What's Wrong With AI-Generated Models In Apparel Ads?

Levi’s has gotten some flak for its use of AI-generated models in ads, a move it claims will  increase the “number and diversity of our models.” The Cut asked “Levi’s, can’t you just… hire diverse models?” and one Twitter user countered that “Your diversity doesn’t count if you’re not diversifying who’s on the payroll.”

Still the shift to non-human models makes sense for a few reasons.

Number one, it reduces expenses. Levi’s has been in cost-cutting mode of late. In 2022, it laid off 800 employees, according to Reuters, a move and that came after Levi’s cut 700 jobs in 2020, as USA Today reported..

Secondly, human models often detract from the clothes. For instance, in the 1990s, Anna Nicole Smith was a Guess model who was known for being a Playboy model and marrying an 89-year-old billionaire. As a result, she overshadowed the brand. That could probably never happen with an AI-based model.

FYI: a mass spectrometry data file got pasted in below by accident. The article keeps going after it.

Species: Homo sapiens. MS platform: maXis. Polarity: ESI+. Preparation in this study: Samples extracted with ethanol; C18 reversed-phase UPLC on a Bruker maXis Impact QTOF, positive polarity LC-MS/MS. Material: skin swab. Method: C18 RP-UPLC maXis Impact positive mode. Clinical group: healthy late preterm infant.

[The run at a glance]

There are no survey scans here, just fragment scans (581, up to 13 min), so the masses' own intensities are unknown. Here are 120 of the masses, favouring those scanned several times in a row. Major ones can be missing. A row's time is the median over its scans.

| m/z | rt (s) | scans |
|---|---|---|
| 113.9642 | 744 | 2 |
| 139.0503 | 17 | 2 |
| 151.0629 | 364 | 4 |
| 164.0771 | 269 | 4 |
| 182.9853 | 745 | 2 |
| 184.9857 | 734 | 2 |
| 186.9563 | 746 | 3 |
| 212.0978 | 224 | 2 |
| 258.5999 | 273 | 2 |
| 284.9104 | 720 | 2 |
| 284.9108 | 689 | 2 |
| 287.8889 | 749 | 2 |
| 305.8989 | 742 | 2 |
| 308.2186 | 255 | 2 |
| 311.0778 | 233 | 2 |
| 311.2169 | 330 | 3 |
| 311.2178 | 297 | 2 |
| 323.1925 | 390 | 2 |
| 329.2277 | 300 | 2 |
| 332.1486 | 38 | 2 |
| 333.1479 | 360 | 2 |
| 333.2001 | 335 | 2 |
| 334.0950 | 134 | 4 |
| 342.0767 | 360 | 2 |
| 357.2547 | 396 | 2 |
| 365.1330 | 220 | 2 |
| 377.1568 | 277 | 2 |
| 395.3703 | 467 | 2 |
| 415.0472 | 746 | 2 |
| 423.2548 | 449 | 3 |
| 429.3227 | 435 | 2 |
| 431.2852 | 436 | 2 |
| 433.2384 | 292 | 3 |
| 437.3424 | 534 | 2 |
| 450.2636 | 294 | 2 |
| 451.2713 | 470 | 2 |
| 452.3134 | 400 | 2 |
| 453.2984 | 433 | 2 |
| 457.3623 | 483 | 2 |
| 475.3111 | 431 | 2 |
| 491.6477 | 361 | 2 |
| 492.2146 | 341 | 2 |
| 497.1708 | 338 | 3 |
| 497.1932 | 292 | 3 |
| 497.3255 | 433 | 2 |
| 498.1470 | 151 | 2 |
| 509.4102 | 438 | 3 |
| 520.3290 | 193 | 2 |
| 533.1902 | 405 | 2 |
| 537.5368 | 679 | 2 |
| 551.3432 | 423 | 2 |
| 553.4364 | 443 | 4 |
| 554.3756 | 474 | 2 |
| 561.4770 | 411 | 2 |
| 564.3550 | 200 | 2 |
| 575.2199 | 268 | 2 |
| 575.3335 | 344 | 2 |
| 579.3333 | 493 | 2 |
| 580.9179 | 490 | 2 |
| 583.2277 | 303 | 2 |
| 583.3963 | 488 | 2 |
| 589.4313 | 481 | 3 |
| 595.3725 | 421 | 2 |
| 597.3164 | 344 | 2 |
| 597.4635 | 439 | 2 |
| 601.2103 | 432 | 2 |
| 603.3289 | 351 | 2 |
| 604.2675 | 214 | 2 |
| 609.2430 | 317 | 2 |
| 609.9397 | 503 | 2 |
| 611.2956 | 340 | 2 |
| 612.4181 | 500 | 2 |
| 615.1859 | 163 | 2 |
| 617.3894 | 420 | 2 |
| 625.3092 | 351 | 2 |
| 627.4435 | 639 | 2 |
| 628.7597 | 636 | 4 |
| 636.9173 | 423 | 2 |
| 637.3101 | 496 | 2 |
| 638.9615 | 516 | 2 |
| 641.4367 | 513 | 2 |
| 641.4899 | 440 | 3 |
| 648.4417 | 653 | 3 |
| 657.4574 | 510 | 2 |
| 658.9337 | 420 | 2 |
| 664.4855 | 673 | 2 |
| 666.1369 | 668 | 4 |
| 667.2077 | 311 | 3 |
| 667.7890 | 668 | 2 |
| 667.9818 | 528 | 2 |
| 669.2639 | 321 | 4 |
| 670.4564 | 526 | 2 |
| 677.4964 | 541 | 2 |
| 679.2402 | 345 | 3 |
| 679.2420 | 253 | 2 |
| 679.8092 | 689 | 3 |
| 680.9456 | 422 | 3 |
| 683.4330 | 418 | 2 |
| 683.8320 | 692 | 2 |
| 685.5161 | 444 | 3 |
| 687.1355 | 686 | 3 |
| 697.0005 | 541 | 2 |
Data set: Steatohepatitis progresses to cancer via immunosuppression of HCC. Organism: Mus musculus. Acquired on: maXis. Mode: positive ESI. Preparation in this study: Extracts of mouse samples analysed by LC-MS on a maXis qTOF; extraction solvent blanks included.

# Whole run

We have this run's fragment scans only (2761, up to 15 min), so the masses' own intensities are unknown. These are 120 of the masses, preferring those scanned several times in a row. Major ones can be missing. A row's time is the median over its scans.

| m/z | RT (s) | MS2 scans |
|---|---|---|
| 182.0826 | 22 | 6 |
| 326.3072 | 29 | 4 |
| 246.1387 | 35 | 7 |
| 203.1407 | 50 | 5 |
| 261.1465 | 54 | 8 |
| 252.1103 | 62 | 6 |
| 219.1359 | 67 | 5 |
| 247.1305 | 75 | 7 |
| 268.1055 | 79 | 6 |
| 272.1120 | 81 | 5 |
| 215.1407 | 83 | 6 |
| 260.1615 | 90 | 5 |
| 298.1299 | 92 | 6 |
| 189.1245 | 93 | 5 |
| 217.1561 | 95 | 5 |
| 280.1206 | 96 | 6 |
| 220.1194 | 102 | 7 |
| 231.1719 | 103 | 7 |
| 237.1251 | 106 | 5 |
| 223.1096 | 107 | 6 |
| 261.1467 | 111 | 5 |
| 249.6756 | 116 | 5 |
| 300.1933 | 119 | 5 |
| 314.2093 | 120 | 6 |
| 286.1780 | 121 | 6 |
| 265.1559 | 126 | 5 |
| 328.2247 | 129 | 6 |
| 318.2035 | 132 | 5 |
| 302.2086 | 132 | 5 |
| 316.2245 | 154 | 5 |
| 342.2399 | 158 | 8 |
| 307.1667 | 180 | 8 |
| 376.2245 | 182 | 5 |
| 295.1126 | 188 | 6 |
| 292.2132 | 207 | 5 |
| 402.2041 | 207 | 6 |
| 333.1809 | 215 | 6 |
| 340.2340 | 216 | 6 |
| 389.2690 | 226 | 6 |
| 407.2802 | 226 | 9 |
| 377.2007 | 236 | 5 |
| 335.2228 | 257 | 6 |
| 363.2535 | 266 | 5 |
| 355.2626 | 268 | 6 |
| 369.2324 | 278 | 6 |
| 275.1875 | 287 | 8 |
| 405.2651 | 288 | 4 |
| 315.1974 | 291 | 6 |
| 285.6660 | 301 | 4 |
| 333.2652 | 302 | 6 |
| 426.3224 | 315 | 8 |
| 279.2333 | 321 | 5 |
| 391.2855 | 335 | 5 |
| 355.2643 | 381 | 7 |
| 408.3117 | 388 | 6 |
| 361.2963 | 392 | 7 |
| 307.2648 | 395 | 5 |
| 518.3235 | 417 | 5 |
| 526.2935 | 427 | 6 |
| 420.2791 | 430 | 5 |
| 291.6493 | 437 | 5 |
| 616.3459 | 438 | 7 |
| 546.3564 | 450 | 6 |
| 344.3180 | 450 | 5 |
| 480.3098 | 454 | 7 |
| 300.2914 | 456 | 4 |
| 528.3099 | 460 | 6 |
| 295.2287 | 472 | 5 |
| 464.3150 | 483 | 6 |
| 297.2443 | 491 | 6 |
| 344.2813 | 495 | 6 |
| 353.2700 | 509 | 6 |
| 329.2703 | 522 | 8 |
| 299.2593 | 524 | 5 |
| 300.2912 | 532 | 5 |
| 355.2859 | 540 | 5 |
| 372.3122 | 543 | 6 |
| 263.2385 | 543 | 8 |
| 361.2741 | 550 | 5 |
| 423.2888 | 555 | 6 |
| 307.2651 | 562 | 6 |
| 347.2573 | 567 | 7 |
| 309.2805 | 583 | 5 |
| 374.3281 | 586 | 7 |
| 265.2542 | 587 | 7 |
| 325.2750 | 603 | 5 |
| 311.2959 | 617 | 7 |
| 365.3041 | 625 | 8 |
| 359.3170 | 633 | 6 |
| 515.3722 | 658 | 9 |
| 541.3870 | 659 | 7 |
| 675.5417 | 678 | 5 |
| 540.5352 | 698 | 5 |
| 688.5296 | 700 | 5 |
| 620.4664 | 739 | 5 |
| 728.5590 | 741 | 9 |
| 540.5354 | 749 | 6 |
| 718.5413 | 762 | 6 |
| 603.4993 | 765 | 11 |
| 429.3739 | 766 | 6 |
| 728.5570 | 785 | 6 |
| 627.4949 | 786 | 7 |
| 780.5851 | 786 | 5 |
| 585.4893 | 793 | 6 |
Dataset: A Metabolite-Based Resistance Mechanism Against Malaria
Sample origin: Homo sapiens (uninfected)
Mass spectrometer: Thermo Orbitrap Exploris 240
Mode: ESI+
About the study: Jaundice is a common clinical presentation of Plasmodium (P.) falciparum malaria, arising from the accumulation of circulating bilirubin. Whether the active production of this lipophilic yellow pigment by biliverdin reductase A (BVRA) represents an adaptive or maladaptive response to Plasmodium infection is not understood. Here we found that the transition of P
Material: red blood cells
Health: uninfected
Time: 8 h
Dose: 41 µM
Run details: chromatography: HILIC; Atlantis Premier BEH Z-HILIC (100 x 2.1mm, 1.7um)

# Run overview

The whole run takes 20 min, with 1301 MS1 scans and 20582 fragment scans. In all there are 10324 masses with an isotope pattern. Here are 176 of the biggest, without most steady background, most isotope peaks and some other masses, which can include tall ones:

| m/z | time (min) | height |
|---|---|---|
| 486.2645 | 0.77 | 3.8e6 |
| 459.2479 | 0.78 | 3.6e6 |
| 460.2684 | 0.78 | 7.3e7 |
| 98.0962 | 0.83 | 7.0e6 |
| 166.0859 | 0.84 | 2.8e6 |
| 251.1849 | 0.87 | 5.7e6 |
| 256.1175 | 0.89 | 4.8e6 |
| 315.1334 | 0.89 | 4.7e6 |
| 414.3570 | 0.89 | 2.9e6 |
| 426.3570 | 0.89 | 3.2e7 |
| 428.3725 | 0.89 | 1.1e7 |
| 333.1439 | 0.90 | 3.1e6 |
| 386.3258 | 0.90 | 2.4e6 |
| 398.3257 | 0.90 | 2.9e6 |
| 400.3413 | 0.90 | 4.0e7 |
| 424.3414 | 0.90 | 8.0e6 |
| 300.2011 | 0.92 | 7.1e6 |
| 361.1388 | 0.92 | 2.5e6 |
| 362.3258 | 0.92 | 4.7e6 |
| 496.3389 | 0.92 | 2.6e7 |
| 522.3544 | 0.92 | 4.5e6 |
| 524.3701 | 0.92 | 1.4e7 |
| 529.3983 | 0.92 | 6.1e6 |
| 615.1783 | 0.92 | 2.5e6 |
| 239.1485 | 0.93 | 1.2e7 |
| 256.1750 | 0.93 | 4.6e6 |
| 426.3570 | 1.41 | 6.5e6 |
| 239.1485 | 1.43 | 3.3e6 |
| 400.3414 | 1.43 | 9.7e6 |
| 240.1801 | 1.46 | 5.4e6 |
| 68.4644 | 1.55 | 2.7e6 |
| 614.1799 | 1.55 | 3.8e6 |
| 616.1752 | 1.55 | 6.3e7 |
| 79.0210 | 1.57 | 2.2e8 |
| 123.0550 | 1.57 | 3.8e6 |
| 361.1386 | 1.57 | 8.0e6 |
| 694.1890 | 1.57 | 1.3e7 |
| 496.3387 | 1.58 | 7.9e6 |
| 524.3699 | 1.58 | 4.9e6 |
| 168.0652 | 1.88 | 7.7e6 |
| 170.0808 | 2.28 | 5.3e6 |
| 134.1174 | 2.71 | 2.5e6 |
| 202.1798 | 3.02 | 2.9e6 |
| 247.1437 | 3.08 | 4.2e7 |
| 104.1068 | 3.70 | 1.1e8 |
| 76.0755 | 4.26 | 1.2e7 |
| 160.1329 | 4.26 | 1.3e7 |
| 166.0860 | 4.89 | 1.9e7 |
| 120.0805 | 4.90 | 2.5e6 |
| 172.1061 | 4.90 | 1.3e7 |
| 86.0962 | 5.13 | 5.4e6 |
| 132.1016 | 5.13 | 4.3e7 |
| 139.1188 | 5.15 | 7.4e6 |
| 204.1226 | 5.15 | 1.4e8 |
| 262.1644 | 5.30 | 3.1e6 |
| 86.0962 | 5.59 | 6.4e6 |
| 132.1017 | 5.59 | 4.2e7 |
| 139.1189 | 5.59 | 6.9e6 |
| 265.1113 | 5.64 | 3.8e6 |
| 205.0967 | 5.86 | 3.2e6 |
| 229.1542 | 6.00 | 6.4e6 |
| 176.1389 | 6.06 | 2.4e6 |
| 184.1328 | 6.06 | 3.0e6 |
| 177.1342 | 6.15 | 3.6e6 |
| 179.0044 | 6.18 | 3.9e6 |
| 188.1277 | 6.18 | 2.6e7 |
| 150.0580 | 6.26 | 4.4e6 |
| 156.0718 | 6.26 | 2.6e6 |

Thirdly, the purpose of fashion advertising is to showcase the clothes. A beautiful model can make it seem as if e the clothes aren’t for ordinary people, but with AI models, the focus switches back to the clothes. The models are basically mannequins in digital form.

Fourthly, ads are already fantasies. Take one of the latest Levi’s ads for example. In the ad, via Droga5, a boy in Tblisi, Georgia, in 1982, takes his cow for a walk. A few seconds later, we see that the boy traded the cow for a pair of Levi’s jeans.

That may have been true in 1982, when it was rumored that American jeans sold for exorbitant amounts in foreign countries, but in 2023, it seems like an apocryphal tale, one that might have been filtered through a generation or two.

For all these reasons, it makes sense for Levi’s to experiment with AI models. We salute Levi’s for using technology to put the focus back on the clothes, where it belongs.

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